In the report, USA Today found that many drivers were poor immigrants who paid nearly all of their paychecks to the trucking companies to keep their vehicles. In one reported case, a driver brought home only 67 cents of his paycheck for a week's work. In some cases missed time or vehicle payments could also mean termination and the loss of the leased truck.
However, the HTA told HDT that the cases in the USA Today report were cherry-picked for their extremeness or were not completely explained. For instance, LaBar said some of the complaints were coming from drivers who were not driving full time, which made it very hard to afford "basically the lease on your office," in reference to the leased vehicles.
"We've been dealing with this narrative for a long time; we feel that there has been a lot of latitude taken in the drawing of conclusions for some of these," said LaBar of the USA Today report. "It focuses on a very small subset of the industry, and what we forget to point out is the 90-plus percent of drivers who prefer to be independent contractors and have made that business model work."
The tough economics of the port are undeniable. The market dictates that work goes to the lowest bidder, according to the USA Today report, meaning a razor's edge for margins for companies or drivers transporting cargo.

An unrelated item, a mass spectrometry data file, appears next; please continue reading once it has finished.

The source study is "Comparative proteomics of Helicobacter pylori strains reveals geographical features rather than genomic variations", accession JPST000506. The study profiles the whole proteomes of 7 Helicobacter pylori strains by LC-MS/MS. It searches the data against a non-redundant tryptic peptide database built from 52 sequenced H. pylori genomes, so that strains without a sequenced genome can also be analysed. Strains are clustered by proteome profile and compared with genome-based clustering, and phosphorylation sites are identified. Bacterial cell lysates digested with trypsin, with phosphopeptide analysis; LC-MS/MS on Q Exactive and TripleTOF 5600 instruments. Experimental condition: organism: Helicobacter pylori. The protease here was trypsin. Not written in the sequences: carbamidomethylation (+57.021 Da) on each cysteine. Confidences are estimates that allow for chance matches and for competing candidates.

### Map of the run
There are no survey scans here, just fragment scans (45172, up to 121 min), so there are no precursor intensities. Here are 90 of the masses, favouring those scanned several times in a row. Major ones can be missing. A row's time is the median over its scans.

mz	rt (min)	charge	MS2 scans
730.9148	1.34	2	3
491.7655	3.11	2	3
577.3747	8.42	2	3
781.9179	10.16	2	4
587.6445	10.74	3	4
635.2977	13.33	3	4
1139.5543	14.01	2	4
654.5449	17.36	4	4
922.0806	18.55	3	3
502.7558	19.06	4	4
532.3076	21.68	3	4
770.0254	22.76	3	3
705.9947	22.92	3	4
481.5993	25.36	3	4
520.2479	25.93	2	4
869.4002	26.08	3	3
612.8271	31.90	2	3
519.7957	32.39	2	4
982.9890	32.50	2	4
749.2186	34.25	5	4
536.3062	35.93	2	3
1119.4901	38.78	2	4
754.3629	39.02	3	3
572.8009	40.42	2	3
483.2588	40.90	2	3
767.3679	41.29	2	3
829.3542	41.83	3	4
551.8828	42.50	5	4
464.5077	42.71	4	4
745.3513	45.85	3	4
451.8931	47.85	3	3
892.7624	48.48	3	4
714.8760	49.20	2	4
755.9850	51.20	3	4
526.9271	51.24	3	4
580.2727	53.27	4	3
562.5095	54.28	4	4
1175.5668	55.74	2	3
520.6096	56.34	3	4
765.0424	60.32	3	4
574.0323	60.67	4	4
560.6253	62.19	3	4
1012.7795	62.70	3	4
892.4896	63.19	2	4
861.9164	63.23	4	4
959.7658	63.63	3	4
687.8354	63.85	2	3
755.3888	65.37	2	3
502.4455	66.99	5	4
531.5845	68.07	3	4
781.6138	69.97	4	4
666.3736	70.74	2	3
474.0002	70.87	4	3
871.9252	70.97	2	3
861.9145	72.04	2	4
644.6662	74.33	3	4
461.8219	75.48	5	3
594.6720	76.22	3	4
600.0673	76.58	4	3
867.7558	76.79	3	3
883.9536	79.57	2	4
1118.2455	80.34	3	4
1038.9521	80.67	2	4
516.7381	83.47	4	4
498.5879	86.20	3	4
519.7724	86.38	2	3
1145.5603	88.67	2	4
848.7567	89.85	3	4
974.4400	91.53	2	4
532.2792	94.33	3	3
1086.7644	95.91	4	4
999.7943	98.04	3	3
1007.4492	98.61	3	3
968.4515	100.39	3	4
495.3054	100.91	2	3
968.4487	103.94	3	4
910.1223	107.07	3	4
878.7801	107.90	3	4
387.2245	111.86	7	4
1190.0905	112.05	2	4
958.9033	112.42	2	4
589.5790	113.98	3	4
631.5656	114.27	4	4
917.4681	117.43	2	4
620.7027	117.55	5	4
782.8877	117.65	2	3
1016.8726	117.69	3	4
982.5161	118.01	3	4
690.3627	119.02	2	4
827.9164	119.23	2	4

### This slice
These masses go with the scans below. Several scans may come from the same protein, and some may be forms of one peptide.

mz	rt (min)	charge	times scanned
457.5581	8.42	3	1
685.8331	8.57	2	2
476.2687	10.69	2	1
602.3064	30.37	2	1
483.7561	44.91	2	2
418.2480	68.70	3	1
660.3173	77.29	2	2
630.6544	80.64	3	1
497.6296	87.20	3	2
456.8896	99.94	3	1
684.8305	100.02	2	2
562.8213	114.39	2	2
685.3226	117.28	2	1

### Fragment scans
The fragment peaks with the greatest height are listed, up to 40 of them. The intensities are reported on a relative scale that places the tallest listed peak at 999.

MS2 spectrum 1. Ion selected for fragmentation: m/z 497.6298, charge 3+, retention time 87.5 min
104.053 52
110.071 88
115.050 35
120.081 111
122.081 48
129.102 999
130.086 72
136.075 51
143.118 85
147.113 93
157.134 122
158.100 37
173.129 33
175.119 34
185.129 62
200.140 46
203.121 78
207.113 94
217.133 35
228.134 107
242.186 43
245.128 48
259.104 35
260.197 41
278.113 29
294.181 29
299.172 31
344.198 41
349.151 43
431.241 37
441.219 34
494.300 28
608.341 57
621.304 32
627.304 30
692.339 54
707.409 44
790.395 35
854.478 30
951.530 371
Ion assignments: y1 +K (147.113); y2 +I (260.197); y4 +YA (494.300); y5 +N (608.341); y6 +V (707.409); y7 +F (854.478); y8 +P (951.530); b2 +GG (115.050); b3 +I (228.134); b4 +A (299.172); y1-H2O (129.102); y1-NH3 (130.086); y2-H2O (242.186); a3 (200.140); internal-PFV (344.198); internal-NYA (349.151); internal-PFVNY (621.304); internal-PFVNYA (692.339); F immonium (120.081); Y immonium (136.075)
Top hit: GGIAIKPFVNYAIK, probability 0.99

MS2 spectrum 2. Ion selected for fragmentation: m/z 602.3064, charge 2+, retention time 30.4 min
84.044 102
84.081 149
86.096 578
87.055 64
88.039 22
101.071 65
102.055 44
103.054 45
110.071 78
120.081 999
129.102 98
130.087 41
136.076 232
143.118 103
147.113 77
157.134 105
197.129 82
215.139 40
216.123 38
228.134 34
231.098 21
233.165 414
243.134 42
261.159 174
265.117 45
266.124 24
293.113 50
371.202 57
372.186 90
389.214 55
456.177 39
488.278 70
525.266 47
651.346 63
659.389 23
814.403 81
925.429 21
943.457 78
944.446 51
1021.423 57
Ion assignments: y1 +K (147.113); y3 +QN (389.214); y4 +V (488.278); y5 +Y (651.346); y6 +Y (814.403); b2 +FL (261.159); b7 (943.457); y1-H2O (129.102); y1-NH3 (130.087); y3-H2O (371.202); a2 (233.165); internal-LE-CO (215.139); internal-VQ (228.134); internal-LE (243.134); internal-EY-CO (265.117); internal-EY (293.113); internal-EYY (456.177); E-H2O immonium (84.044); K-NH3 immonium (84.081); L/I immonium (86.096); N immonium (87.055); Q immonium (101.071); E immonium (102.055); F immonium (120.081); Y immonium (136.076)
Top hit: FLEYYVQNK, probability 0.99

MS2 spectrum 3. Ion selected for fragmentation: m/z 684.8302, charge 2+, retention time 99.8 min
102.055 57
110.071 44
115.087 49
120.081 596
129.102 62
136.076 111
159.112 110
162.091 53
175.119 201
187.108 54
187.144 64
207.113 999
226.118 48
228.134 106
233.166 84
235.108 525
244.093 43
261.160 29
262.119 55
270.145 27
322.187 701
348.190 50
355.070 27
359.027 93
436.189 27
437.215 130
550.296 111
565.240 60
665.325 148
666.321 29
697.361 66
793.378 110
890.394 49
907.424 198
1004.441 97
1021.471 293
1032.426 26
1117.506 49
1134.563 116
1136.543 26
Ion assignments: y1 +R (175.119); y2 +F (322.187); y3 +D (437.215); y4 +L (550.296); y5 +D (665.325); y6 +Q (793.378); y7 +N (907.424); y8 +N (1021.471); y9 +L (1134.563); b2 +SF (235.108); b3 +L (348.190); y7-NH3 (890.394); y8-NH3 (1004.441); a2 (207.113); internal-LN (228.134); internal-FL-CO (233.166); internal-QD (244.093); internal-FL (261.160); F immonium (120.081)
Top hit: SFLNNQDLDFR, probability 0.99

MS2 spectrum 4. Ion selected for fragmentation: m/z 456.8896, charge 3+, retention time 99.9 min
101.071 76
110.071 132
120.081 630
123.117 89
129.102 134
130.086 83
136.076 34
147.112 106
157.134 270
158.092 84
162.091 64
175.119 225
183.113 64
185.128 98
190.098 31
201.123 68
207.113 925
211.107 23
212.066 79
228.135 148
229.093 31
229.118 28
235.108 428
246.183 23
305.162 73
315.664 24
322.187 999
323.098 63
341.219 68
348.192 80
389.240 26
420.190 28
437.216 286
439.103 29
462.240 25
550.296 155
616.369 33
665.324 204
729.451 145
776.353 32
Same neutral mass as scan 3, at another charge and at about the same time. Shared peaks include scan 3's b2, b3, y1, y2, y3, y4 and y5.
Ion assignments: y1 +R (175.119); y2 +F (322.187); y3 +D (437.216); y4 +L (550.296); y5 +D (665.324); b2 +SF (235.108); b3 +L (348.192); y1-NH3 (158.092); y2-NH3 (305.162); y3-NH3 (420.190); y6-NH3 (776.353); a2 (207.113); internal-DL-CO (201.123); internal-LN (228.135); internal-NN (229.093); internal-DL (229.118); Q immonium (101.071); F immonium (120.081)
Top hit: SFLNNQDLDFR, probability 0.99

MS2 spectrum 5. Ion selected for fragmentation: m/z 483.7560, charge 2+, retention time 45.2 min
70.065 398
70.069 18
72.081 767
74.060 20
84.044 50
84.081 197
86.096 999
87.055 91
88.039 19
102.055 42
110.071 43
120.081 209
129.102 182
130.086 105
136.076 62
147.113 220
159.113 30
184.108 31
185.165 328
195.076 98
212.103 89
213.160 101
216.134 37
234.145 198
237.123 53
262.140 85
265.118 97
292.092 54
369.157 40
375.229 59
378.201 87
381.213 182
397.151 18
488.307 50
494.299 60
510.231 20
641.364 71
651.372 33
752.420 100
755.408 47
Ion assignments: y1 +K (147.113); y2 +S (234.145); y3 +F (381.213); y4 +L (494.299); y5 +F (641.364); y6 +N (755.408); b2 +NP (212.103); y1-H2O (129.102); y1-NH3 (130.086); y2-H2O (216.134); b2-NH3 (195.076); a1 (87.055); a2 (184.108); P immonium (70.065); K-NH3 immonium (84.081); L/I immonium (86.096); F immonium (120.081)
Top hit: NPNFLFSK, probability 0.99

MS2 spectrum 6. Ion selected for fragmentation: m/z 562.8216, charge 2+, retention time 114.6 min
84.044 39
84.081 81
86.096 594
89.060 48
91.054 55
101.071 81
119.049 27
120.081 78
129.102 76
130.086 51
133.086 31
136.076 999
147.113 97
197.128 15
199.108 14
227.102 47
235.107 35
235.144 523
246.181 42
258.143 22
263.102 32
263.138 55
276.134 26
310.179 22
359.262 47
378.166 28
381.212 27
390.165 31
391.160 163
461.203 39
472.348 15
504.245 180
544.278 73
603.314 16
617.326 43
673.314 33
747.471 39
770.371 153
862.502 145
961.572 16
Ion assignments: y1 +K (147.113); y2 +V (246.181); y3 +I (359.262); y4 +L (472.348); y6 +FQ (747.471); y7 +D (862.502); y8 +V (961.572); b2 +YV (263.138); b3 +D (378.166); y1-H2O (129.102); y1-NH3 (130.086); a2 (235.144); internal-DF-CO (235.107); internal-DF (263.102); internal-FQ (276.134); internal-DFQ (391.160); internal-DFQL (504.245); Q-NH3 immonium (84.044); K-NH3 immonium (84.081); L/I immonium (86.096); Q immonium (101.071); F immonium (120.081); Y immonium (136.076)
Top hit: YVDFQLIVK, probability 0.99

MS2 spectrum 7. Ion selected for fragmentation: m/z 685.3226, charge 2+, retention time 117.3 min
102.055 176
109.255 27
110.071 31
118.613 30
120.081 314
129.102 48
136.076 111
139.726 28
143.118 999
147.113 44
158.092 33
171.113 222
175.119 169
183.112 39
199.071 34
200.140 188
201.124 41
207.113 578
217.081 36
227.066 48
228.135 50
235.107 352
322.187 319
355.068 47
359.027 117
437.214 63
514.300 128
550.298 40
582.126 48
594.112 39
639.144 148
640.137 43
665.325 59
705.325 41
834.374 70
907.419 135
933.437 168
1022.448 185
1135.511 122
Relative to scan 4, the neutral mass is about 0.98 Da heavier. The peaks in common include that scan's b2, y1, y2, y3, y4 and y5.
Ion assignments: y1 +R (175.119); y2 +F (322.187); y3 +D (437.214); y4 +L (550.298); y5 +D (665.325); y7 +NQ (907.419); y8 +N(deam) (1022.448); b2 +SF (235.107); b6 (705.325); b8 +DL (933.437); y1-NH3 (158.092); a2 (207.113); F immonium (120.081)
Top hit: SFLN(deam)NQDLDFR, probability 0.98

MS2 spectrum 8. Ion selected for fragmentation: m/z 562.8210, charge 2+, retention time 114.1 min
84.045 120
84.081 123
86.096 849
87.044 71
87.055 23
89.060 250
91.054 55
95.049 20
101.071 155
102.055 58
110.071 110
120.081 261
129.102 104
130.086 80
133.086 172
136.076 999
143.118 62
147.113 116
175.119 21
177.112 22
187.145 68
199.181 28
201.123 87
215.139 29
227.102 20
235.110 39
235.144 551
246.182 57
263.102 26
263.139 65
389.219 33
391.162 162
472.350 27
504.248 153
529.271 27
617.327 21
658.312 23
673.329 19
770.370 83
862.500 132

Port drivers are also more unlikely to be able to buy a vehicle on their own thanks to emissions regulations requiring the use of newer, cleaner vehicles. For years, port truckers used old trucks to keep down costs of working at the ports as independent contractors, according to USA Today. However, environmental regulations have made it impossible for drivers to continue maintaining and using these old vehicles. That's why many trucking companies stepped in and bought cleaner trucks and leased them to their contractor drivers.
"What happens when you go from a $10,000 piece of equipment to a $100,000-plus piece of equipment, sometimes the companies had to issue lines of credit for the drivers to stay in the industry," explained LaBar of what happened after the Clean Trucks Program went into effect at the ports. "It created an interesting turning point for the industry, but the industry is pretty adaptive and was able to figure out how to make it work, and for many people it had great success."
New regulations continue to put pressure on companies and drivers to use the latest equipment. As recently as June 12, the mayors of Los Angeles and Long Beach signed a new pledge to reach zero emissions by 2035. This has spurred investment in alternative fuels and electric vehicles from companies such as Mack, Toyota, Kenworth, BYD, and Volvo Trucks North America. But how much more expensive that equipment will be is as yet unknown.
In an LA Times report on the strike, a representative from the Teamsters Local 848 told the newspaper that while the union supports the zero-emissions goal, the deal made no mention of its impact on drivers.